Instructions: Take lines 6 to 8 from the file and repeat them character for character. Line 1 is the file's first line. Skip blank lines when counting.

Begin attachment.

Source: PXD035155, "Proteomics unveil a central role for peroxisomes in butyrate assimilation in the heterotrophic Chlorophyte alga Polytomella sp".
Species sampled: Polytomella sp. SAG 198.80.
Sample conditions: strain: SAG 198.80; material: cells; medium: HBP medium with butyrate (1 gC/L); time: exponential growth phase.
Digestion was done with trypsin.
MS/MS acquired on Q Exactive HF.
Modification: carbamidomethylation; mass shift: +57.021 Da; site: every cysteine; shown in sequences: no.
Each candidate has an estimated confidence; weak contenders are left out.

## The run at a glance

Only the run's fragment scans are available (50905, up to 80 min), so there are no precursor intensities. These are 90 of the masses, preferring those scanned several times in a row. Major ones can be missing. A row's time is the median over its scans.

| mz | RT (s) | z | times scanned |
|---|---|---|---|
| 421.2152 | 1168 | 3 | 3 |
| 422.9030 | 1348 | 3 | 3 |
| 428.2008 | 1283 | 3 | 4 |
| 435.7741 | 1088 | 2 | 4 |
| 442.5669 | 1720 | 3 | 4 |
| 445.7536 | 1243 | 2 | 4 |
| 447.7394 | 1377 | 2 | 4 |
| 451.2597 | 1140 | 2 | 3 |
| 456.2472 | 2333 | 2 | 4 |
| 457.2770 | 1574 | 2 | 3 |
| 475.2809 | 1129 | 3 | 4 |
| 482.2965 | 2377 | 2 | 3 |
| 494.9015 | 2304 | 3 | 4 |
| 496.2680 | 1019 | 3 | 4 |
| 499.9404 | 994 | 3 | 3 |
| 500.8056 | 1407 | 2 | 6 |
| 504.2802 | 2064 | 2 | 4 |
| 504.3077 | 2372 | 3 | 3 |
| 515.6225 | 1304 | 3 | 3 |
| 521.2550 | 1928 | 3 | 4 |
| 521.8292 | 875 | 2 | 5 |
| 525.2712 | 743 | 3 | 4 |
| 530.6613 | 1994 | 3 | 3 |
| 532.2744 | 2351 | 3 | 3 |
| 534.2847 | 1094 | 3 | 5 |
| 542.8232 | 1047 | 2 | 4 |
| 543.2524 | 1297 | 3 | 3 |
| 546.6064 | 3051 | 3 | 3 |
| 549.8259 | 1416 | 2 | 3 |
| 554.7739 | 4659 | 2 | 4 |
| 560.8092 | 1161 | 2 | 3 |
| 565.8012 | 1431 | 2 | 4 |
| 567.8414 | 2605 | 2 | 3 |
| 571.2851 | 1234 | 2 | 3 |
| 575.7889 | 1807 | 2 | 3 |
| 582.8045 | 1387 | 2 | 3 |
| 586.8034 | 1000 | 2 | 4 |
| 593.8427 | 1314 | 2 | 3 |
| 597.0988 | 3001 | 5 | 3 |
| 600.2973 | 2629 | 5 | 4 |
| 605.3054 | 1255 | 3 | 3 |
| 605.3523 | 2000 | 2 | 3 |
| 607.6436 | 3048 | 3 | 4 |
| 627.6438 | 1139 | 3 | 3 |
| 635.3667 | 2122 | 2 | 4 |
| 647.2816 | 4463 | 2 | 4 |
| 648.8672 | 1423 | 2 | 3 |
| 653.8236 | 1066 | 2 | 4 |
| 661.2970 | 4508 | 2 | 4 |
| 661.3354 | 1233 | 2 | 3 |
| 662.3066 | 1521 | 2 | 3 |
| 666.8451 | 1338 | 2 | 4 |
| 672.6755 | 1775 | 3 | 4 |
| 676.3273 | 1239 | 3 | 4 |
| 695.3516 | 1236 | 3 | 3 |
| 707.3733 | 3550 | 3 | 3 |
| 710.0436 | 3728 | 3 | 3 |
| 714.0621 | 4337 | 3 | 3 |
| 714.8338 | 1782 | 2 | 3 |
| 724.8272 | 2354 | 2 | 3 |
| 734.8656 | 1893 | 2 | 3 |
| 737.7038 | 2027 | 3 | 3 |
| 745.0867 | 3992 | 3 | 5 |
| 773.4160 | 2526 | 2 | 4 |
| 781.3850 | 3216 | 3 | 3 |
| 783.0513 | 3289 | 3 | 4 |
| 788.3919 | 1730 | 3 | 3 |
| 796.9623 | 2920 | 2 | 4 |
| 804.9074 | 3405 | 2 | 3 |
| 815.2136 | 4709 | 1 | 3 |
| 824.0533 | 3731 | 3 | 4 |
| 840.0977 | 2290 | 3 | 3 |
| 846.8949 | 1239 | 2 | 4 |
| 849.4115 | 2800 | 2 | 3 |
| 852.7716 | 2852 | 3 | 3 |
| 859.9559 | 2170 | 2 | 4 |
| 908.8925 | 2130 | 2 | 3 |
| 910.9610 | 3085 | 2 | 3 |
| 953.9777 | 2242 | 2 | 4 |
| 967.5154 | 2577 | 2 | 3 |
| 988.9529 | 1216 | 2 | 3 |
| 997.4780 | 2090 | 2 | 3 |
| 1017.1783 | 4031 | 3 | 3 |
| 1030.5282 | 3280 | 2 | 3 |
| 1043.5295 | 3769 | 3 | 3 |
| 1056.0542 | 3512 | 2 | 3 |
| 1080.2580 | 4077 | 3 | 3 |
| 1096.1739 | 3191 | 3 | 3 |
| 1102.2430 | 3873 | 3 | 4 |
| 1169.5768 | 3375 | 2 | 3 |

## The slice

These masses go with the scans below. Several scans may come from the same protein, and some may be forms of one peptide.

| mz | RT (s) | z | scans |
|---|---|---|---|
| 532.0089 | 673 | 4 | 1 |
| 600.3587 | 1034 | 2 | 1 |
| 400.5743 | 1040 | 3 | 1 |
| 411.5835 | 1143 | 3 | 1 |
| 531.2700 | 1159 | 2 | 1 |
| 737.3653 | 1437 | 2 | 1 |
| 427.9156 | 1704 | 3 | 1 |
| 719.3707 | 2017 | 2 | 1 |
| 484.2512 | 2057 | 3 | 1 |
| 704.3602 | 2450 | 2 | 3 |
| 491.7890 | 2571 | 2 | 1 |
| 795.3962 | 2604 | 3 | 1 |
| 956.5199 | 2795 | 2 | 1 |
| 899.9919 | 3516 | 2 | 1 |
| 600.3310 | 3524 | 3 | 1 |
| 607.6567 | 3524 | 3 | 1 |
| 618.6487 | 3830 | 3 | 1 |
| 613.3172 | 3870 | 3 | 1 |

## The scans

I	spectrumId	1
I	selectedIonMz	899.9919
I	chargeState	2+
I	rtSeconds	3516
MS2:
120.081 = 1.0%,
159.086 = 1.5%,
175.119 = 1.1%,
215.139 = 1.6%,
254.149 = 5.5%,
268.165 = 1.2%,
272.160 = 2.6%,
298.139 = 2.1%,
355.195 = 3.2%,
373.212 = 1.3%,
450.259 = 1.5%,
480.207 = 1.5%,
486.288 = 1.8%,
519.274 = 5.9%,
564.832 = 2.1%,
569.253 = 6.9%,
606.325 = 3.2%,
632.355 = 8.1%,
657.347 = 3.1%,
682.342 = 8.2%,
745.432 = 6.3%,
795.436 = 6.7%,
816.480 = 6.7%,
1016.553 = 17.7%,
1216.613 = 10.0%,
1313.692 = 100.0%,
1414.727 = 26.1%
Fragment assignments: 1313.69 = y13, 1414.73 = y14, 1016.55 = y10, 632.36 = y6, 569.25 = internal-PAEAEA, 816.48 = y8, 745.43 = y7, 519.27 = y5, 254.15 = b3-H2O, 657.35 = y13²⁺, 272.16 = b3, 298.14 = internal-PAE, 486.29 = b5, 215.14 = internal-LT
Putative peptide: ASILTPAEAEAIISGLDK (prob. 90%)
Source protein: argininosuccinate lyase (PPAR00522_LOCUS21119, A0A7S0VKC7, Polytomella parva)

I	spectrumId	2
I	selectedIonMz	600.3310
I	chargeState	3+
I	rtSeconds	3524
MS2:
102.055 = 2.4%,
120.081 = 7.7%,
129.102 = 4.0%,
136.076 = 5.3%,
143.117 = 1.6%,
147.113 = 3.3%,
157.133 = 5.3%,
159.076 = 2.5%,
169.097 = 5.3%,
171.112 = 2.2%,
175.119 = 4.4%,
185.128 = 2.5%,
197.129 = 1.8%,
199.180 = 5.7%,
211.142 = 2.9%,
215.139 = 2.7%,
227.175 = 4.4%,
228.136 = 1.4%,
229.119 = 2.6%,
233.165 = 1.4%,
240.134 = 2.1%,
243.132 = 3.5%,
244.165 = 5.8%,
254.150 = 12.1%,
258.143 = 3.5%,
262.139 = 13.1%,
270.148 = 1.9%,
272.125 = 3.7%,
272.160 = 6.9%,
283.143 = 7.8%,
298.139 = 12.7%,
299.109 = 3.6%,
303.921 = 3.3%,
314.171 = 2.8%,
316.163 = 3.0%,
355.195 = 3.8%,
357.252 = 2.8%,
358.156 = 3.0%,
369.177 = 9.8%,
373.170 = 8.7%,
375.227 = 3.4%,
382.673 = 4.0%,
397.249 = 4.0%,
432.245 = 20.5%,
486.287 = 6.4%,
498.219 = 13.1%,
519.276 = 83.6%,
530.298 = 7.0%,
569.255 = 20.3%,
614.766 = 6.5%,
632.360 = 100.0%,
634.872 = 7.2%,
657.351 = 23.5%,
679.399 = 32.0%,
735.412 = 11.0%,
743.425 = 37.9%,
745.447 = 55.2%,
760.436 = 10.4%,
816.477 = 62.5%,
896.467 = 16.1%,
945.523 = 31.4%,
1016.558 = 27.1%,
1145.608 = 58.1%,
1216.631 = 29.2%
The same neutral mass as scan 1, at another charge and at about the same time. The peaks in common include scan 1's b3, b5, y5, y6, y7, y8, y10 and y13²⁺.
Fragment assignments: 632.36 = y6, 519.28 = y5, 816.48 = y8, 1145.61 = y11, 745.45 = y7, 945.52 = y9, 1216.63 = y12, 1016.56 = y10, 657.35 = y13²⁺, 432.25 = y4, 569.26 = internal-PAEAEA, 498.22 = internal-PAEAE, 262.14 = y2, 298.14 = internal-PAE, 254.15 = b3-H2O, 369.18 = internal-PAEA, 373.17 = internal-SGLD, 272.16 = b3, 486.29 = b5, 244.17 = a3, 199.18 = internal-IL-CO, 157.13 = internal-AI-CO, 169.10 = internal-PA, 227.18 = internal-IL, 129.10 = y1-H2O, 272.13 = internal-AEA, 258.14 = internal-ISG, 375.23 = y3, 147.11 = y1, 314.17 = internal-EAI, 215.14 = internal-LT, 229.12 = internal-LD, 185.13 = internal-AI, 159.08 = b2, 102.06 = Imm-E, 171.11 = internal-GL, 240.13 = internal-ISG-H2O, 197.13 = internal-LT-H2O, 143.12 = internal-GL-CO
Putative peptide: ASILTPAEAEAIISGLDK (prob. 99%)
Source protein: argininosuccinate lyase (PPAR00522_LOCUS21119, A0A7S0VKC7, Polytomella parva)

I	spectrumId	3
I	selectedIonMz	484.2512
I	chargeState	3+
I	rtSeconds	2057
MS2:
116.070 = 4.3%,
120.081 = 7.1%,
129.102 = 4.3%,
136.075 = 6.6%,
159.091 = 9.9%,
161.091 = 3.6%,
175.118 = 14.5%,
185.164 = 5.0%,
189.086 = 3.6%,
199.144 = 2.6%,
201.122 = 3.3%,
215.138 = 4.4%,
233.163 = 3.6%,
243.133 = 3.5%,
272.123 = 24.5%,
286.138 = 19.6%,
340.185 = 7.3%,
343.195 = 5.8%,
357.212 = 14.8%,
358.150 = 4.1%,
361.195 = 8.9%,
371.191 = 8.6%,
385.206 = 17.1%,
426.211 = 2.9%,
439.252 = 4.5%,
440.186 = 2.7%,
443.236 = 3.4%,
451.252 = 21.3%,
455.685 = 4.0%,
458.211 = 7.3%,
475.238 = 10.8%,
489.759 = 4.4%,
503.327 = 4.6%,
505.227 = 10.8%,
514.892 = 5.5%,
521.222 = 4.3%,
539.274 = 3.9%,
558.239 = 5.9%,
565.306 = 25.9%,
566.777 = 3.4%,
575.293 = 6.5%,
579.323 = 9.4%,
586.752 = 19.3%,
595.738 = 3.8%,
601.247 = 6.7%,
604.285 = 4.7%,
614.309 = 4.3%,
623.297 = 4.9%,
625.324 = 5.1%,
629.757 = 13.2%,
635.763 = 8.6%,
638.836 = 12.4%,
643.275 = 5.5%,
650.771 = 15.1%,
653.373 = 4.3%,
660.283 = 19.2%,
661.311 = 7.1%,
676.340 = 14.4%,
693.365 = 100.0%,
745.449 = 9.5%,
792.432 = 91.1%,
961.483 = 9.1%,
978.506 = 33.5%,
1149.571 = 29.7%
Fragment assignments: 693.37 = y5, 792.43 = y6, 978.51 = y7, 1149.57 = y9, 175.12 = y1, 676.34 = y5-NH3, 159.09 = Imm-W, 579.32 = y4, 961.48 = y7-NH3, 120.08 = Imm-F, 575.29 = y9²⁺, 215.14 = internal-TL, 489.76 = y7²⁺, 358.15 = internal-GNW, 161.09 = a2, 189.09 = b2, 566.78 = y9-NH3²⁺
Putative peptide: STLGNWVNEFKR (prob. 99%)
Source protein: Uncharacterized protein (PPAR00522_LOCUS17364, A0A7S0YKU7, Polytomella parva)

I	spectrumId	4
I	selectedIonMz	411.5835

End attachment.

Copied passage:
Modification: carbamidomethylation; mass shift: +57.021 Da; site: every cysteine; shown in sequences: no.
Each candidate has an estimated confidence; weak contenders are left out.

## The run at a glance